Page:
Saturday, March 18, 2006

The States of Indian Cricket

One of the books I picked up from Premier [from its dwindling collection] was the latest edition of Ram Guha's books on cricket. I have read quite a bit of Ram's writings and have immensely liked his essays. His biography of Verrier Elwin is a brilliantly researched piece. Ram stands out not only as a writer of great calibre, but also belongs to the rare tribe that makes a living out of writing. What is amazing about Ram is that his writing defies classification - it cannot be termed journalistic, certainly not fiction, not the usual columns written by famous personalities moonlighting for a hobby. He is a serious researcher, writing on history, cricket and personalities, all blended out of both hard evidence and a great deal of anecdotes. Ram therefore stands out as somone very unique.

You would see him occasionally on the television channel talking about a host of things or writing a piece here or there. He is one of the unique writers who has any scholarly writer's dream publishers like Oxford, and Permanent Black, not the Penguins [but yes, Picador]. When it comes to his writing on Ecology, Environment and History - Ram towers in the list of scholars, and he is equally at ease being as scholarly about cricket.

This blend of his fascination for history and also his love for the game makes his writings on cricket very fascinating. When I was managing the seminars series at IIM, I had invited him to deliver the Tirath Gupta Memorial Lecture, and Ram had delivered a fascinating talk on "How much should a person consume". Using the opportunity of his presence I asked him if he would be willing to interact with some students as cricket, in any case is a religion not only in the country, but also on the campus. IIMA alumni are constantly talking about their cricket mascot Harsha Bhogle - a cricket commentator par excellence. But here was an opportunity to interact with a graduate from the other IIM - the one at Kolkata - that had produced its cricket "Scholar". Ram readily agreed. We thought it would be a good idea to send a special invitation to a handful of exchange students - mostly from the soccer crazy Europe to be present so that they could get a taste of Indian culture. However, I guess Ram knew better - he had interacted with numerous students and academics and am sure had figured out that the international students would not enjoy his talk. So he started his interaction with an offer that they could leave at any moment as cricket was very much a cultural thing with so much of local specificity that they may not actually enjoy the interaction. And of course he did start with something so specific - very much on the lines of the beginning of his book on the historic moment when Karnataka won the Ranji Trophy semi final against Bombay, recounting the incident where GR Vishwanath was not given out leg-before though he was plumb and the run out of Ajit Wadekar as he slipped trying to take a second run. Half the room left, and then Ram kept the audience on their seats for the next hour and a half with contemporary cricket to how he stumbled on Baloo Palwankar [a cricketer] who played for the Hindu Gymkhana in the Bombay pentangular, in a political setting while researching on Ambedkar and the freedom movement.

The book really starts with the same note and goes on to discuss the regional development of Cricket in various parts of India always ending Ram's all time favourite team. It was after the talk at IIM and reading the book that I really realised how specific cricket was to the regional culture. Like Ram, I have at various times had my loyalties to the Ranji team tested - between Karnataka where I grew up, Hyderabad which I made my home for a while and ended up liking the city and Gujarat which has been giving me most of my bread, [Amul] butter, cheese and jam! And how can I forget Railways [which possibly has no support outside of its own employees], which was where I spent most of my spare time trying to reach from Ahmedabad/Anand to Bangalore!! While like Ram, my first choice was Karnataka, how can I forget the moments when I visited All Saints School in Hyderabad to conduct admission tests and could not take my eyes off the photographs of the school team - consisting of Azharauddin, Venkatapathy Raju and Arshad Ayub.... was this Sharda Mandir of Hyderabad?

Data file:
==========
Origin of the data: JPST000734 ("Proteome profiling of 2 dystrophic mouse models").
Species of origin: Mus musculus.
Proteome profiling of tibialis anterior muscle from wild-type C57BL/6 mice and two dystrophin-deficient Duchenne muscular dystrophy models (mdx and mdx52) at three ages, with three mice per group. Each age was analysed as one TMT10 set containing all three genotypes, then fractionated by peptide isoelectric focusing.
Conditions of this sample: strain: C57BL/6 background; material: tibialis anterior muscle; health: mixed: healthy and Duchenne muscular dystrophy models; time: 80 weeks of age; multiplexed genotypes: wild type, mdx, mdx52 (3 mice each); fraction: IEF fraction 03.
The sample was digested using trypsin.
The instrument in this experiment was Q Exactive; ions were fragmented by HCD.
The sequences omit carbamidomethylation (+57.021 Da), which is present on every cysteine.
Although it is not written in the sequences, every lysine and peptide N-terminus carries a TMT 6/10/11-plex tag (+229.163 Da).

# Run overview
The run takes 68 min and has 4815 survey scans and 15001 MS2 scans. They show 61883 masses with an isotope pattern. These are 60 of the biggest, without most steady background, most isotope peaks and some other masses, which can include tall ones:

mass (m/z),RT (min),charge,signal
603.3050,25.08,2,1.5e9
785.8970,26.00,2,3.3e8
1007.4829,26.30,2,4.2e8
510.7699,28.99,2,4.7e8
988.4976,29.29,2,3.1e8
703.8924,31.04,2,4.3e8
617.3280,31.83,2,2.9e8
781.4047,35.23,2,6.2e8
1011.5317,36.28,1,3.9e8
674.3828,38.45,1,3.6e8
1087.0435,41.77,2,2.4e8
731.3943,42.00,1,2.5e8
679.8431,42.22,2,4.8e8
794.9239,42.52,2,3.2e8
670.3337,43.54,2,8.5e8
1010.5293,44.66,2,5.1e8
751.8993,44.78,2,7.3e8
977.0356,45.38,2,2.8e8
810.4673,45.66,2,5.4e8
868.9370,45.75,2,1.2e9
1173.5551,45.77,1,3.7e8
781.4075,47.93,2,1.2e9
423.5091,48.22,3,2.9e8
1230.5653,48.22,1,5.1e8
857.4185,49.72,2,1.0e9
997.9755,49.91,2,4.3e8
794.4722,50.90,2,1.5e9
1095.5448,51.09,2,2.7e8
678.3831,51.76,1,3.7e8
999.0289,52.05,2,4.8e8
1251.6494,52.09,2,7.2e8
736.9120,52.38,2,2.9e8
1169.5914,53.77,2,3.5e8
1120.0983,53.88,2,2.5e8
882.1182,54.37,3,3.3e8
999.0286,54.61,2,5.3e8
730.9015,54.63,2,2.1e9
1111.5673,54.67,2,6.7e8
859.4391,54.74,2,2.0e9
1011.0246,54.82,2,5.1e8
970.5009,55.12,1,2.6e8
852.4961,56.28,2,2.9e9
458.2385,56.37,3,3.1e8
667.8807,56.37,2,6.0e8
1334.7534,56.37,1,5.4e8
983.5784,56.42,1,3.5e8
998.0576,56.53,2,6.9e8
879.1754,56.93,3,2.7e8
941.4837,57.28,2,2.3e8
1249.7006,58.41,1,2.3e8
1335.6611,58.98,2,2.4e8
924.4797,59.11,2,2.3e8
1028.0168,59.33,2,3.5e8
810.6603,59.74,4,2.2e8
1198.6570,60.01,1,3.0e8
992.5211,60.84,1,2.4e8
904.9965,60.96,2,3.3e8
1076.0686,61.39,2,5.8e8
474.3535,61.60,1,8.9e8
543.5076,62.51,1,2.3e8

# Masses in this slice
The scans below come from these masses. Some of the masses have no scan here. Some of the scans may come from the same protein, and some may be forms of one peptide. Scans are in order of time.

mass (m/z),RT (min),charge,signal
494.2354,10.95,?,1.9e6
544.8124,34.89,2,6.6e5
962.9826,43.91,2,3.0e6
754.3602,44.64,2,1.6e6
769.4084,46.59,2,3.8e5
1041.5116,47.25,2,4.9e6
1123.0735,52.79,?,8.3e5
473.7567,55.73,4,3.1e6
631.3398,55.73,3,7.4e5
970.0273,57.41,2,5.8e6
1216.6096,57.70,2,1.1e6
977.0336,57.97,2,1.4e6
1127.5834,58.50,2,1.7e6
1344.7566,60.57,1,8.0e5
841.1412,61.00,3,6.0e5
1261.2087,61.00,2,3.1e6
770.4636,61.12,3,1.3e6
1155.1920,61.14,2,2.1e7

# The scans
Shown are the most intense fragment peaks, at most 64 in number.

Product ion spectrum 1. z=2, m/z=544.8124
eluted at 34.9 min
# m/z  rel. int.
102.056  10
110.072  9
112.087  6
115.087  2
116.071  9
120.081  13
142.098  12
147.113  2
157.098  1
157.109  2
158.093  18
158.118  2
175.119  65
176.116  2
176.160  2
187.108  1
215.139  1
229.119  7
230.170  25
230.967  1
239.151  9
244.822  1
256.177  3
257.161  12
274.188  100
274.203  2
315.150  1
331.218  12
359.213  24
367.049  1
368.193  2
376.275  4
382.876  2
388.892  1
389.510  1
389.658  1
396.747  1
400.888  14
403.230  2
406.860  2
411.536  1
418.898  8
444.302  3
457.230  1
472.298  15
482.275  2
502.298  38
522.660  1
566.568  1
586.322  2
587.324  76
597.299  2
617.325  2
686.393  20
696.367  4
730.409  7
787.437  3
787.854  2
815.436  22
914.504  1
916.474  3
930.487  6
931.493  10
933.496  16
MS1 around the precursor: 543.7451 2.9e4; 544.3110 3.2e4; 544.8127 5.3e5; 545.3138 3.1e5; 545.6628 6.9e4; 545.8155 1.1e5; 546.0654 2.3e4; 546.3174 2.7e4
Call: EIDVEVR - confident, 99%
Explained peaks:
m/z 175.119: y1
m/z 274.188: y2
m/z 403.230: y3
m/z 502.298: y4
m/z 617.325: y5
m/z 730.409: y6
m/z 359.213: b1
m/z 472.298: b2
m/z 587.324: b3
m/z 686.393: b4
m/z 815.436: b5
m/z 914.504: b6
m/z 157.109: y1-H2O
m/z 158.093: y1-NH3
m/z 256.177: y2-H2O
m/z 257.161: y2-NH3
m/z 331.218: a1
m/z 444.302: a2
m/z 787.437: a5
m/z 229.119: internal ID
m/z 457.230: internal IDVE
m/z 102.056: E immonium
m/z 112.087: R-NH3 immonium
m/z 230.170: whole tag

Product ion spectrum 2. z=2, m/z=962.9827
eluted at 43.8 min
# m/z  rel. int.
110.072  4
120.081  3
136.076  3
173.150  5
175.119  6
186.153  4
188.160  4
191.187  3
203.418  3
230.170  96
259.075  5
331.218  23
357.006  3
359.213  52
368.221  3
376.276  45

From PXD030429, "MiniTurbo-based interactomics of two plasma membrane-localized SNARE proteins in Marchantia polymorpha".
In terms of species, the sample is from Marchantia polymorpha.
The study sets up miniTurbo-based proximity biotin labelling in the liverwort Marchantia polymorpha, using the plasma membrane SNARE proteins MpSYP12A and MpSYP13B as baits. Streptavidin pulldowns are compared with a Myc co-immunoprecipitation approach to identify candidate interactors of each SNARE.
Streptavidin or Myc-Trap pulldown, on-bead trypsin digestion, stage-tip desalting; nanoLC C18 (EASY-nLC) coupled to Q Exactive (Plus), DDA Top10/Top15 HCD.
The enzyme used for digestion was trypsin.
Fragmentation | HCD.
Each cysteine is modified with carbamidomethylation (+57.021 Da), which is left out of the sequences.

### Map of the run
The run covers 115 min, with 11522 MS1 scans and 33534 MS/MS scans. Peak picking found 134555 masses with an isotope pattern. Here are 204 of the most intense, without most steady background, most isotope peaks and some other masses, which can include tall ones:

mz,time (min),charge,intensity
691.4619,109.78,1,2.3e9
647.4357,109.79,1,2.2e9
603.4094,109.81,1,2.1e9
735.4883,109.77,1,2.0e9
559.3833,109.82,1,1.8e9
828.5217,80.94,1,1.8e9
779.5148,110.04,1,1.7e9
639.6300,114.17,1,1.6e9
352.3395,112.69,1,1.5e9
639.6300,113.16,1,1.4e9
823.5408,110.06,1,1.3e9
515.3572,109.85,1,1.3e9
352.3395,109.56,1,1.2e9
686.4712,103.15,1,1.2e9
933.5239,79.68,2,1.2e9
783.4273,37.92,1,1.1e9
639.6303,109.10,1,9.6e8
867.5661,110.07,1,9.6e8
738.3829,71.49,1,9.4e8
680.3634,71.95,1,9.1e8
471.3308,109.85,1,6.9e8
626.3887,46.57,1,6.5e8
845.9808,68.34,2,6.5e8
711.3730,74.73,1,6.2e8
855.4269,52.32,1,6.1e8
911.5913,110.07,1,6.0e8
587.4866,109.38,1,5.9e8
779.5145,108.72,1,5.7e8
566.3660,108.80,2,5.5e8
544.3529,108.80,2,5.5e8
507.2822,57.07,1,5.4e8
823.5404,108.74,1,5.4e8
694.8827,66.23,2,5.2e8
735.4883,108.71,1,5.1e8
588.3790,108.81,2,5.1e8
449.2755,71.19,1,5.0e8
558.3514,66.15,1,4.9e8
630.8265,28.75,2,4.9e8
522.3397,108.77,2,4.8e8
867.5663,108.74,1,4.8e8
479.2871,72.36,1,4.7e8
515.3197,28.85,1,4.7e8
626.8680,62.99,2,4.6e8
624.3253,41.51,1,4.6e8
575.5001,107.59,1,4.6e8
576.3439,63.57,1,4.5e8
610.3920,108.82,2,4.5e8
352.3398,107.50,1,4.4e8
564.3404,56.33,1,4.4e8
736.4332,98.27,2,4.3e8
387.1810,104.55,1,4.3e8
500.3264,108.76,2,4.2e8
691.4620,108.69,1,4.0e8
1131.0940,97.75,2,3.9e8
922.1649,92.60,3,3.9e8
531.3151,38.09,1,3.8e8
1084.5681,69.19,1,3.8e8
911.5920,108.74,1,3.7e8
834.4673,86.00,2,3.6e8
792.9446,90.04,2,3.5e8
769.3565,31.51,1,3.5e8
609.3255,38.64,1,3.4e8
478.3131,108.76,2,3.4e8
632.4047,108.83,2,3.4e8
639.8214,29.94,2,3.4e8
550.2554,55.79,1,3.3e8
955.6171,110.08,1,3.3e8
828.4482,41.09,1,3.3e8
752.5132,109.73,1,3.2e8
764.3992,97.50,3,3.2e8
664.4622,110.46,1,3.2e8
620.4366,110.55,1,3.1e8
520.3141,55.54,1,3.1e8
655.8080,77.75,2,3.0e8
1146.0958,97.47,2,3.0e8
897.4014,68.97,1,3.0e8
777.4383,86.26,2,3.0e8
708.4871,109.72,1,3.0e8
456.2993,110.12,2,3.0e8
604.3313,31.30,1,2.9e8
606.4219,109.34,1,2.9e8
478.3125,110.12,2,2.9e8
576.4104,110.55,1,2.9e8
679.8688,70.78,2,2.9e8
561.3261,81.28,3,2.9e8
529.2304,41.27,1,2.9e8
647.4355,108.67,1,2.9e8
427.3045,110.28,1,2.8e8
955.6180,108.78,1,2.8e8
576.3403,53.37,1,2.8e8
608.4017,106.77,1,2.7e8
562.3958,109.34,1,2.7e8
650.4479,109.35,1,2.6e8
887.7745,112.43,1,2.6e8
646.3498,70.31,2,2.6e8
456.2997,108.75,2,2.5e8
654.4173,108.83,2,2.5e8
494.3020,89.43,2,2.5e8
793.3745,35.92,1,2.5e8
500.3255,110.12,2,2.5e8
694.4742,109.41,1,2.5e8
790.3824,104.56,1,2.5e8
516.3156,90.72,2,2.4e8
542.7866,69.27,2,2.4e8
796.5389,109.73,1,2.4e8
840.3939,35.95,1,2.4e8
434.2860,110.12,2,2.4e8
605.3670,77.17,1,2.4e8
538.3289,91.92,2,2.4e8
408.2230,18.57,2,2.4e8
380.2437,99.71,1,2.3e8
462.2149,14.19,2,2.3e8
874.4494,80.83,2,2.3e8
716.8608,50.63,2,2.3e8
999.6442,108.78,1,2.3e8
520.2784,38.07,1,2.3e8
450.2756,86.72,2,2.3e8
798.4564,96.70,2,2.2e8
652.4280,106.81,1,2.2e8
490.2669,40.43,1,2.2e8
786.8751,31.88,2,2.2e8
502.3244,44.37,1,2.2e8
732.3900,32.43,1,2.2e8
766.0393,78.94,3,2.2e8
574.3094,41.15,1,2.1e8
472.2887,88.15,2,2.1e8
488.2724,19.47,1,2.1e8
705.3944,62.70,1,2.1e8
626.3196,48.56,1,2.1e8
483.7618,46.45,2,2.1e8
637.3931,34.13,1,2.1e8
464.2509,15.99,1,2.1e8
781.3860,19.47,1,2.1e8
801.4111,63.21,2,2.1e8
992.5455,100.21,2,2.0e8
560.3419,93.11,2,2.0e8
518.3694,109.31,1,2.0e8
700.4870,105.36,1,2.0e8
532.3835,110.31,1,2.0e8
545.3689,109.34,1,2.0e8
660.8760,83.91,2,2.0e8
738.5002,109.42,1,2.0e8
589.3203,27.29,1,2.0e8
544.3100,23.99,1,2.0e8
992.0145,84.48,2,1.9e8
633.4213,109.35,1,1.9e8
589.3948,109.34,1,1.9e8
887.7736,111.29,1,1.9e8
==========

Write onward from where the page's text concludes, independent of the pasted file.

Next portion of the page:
For persons from my [and Ram's] generation it has not only been a journey through various phases and modifications in the rules of the game, but also the access to technology to experience a match. I remember my first journey to watch a match at the [then] KSCA stadium which was newly constructed. A ticket for the gallery was Rs.25 for the season and I had cycled from home and requested some friend's friend near the stadium for a parking slot at their home to reach the queue at around 6.30 am - just to ensure that you were parked under the shade of the giant scoreboard and it was said to be the best view of the match. I actually got caught in a stampede, lost my slippers and reached the inner part of the stadium only after lunch. By this time, the tickets that were being sold in the black market had suddenly started commanding a discount and I guess I was able to get rid of my gallery ticket for a big discount after purchasing the ticket for stands which was marked at Rs.80 for another big discount. I really do not remember much of the match which was captained by Pataudi.

Unlike Ram, I have not been a Connoisseur but just a good follower. Therefore I do not remember dates events and matches so vividly. But reading the book really took me through a part of the journey I have had with Cricket and a big part which preceeded this. I can certainly identify myself with the journey of Karnataka into the finals, beating Bombay in the semi-finals. This prompted a semi-literary magazine Sudha to have a cover feature on Cricket after the win in the finals. The format used for Ranji during those days and the dearth of international cricket action meant that we followed domestic cricket more keenly. I remember that Kunderan's claim to fame was that he could hit a six at the request of the crowd and there was a phase where I believed that all wicket keepers for the country would come from Karnataka. Ram does not talk about the wicket keeper that followed Kirmani - Sadanand Vishwanath who showed so much promise and was very much a part of the victory of the Benson and Hedges cup in Australia. He was like a flash in the pan and disappeared as fast as he had arrived.